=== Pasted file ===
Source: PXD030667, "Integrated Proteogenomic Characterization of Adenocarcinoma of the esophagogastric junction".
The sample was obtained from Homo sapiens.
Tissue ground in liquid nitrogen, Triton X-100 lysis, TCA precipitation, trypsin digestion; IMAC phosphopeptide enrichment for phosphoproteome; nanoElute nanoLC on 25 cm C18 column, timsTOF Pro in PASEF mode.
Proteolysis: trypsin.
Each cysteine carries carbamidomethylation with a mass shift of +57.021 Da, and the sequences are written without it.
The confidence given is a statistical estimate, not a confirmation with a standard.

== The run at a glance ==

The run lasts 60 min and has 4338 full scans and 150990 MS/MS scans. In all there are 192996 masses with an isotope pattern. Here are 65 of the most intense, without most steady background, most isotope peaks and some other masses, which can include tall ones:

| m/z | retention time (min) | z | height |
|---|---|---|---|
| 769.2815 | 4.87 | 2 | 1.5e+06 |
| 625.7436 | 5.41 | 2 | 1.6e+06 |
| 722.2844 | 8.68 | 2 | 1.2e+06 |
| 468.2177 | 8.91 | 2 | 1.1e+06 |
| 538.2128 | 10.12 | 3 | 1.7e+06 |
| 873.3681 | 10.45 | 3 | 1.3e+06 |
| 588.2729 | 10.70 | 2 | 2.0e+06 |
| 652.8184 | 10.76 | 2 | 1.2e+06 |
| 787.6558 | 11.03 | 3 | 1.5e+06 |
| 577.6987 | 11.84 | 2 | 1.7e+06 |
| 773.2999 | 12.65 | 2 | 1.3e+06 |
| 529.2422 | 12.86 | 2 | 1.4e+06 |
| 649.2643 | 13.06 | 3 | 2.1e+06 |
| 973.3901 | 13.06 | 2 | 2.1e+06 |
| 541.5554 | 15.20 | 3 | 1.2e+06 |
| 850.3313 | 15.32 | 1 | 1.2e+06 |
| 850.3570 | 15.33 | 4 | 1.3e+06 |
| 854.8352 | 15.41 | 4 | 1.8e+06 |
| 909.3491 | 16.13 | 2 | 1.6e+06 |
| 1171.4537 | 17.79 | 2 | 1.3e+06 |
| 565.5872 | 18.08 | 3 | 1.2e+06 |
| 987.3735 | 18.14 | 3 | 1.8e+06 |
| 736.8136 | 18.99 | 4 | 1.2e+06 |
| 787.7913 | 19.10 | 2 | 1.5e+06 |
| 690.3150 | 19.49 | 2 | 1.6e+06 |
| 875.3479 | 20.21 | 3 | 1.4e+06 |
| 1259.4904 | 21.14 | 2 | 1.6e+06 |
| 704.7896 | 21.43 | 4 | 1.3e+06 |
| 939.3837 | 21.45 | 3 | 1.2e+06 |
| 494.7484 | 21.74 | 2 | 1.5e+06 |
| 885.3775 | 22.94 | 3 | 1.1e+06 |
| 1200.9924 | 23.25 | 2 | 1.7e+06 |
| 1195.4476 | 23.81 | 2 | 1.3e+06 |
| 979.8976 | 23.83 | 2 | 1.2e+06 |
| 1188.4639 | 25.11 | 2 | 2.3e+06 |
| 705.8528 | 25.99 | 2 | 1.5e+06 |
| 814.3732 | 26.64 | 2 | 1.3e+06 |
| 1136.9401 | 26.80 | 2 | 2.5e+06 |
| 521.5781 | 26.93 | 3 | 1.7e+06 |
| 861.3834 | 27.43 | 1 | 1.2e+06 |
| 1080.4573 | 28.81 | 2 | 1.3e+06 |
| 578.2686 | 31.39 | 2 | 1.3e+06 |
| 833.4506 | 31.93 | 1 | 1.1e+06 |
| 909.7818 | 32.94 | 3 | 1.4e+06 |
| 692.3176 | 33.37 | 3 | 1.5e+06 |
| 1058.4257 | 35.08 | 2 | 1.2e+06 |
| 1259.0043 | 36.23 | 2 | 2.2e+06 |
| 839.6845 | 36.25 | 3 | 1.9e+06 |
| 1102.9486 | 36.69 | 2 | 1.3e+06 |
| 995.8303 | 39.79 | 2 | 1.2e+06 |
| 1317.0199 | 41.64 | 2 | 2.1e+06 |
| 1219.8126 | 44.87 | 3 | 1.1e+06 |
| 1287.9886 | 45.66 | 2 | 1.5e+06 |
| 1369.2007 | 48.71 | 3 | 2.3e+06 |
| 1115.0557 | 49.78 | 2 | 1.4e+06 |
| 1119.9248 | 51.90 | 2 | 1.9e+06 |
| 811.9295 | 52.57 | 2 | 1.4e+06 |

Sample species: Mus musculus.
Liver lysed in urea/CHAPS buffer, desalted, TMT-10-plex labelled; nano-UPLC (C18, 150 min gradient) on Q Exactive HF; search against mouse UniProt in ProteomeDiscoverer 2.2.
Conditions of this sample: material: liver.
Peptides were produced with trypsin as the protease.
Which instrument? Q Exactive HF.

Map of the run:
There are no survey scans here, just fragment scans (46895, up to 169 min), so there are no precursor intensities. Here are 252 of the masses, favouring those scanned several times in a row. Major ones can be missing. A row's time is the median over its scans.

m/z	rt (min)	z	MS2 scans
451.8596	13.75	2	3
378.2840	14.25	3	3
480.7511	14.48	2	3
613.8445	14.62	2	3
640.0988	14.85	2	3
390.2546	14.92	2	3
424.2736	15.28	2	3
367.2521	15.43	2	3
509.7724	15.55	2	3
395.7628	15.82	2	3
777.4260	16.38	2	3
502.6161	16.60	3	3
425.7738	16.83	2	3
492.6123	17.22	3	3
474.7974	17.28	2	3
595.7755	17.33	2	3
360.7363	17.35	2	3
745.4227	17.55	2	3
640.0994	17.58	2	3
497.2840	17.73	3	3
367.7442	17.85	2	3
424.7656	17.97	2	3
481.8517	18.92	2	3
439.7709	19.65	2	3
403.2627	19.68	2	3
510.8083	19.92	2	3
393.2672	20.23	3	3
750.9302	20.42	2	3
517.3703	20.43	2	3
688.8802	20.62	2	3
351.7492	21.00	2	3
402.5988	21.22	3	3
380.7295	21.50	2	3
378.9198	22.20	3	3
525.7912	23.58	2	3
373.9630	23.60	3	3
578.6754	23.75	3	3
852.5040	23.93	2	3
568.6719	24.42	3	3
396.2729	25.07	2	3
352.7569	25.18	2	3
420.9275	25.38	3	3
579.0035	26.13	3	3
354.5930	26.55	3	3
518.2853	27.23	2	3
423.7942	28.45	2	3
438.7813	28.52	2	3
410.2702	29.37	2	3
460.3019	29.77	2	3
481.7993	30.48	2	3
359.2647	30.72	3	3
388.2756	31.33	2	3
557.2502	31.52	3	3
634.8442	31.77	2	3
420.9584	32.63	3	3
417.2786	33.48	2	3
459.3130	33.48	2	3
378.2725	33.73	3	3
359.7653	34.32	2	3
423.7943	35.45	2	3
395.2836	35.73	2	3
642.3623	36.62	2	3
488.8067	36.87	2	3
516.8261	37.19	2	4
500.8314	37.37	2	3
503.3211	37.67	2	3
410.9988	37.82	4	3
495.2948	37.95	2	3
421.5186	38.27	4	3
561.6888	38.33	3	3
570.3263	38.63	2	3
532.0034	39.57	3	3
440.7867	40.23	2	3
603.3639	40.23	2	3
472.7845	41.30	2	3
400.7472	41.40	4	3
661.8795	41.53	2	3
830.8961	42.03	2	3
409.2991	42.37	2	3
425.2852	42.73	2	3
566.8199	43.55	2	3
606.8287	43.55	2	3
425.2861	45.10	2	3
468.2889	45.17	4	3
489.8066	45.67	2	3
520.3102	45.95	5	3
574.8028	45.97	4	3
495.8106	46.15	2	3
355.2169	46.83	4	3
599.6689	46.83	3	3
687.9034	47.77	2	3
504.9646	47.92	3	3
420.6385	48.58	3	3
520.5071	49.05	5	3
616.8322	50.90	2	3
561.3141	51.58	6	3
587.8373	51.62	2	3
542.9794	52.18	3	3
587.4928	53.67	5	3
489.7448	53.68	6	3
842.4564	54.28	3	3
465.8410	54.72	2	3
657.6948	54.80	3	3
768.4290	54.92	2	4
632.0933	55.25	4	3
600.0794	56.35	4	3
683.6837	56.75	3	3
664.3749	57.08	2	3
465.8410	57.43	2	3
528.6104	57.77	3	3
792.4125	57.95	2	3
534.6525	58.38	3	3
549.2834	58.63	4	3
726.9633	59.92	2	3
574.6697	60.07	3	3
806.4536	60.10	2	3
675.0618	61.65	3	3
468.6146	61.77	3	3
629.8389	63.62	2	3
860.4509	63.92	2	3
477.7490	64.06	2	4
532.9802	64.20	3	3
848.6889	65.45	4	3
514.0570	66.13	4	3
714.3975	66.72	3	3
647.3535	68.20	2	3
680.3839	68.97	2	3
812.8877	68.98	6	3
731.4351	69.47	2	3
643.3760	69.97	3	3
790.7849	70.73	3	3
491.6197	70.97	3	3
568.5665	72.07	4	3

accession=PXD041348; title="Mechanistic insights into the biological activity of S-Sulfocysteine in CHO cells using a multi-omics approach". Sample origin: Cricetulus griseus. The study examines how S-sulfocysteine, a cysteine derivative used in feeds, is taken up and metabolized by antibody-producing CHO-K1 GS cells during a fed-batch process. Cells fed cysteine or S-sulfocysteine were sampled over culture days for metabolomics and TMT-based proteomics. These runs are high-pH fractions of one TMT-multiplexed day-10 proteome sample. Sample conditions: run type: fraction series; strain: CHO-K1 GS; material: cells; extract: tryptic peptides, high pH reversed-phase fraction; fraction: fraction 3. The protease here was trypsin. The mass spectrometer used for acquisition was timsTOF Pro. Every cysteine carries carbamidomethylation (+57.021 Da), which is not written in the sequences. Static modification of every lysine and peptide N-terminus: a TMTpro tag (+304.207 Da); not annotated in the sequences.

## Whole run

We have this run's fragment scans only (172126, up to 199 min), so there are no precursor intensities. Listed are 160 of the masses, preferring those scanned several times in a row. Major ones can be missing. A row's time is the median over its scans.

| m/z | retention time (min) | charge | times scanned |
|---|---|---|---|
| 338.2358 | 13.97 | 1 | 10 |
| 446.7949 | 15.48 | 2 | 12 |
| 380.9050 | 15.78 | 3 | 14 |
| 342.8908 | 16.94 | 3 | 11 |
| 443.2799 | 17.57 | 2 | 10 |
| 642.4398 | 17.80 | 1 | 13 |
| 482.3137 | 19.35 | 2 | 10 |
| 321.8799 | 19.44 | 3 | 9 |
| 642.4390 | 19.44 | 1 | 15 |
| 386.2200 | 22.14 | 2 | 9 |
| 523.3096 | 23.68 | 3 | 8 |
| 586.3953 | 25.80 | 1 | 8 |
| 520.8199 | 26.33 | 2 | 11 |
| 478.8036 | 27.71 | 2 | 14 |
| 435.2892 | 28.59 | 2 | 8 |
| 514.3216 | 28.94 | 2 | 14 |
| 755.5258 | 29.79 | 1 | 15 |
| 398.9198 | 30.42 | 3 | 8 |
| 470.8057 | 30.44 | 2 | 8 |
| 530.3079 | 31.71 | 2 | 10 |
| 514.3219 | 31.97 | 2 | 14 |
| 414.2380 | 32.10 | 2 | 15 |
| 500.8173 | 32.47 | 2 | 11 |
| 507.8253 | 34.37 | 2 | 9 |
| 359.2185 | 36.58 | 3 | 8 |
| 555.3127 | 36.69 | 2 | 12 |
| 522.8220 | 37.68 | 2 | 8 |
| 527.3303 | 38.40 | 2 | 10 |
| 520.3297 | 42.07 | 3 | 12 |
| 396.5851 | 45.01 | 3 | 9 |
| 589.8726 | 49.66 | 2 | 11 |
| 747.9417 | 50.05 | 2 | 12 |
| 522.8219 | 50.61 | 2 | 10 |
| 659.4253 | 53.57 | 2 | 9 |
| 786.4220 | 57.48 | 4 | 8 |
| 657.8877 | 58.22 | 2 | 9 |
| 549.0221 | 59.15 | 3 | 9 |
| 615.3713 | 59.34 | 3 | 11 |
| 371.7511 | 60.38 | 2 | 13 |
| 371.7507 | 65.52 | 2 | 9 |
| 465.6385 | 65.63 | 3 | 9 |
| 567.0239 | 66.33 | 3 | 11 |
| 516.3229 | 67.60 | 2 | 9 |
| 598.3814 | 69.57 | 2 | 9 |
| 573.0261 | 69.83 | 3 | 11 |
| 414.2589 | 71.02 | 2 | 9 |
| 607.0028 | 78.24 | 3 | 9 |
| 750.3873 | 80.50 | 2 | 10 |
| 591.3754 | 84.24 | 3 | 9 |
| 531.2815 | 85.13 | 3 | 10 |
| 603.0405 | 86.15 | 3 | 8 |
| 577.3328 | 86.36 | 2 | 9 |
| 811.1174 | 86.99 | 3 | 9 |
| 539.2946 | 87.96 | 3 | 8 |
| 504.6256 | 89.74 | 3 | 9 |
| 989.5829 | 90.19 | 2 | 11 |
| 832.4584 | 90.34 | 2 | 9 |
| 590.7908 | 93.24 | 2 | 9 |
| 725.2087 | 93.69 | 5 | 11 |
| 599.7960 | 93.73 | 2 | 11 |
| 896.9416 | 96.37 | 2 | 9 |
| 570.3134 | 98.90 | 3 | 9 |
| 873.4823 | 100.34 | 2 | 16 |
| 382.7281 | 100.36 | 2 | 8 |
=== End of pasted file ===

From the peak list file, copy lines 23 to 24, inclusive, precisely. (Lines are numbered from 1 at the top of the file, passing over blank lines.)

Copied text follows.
| 649.2643 | 13.06 | 3 | 2.1e+06 |
| 973.3901 | 13.06 | 2 | 2.1e+06 |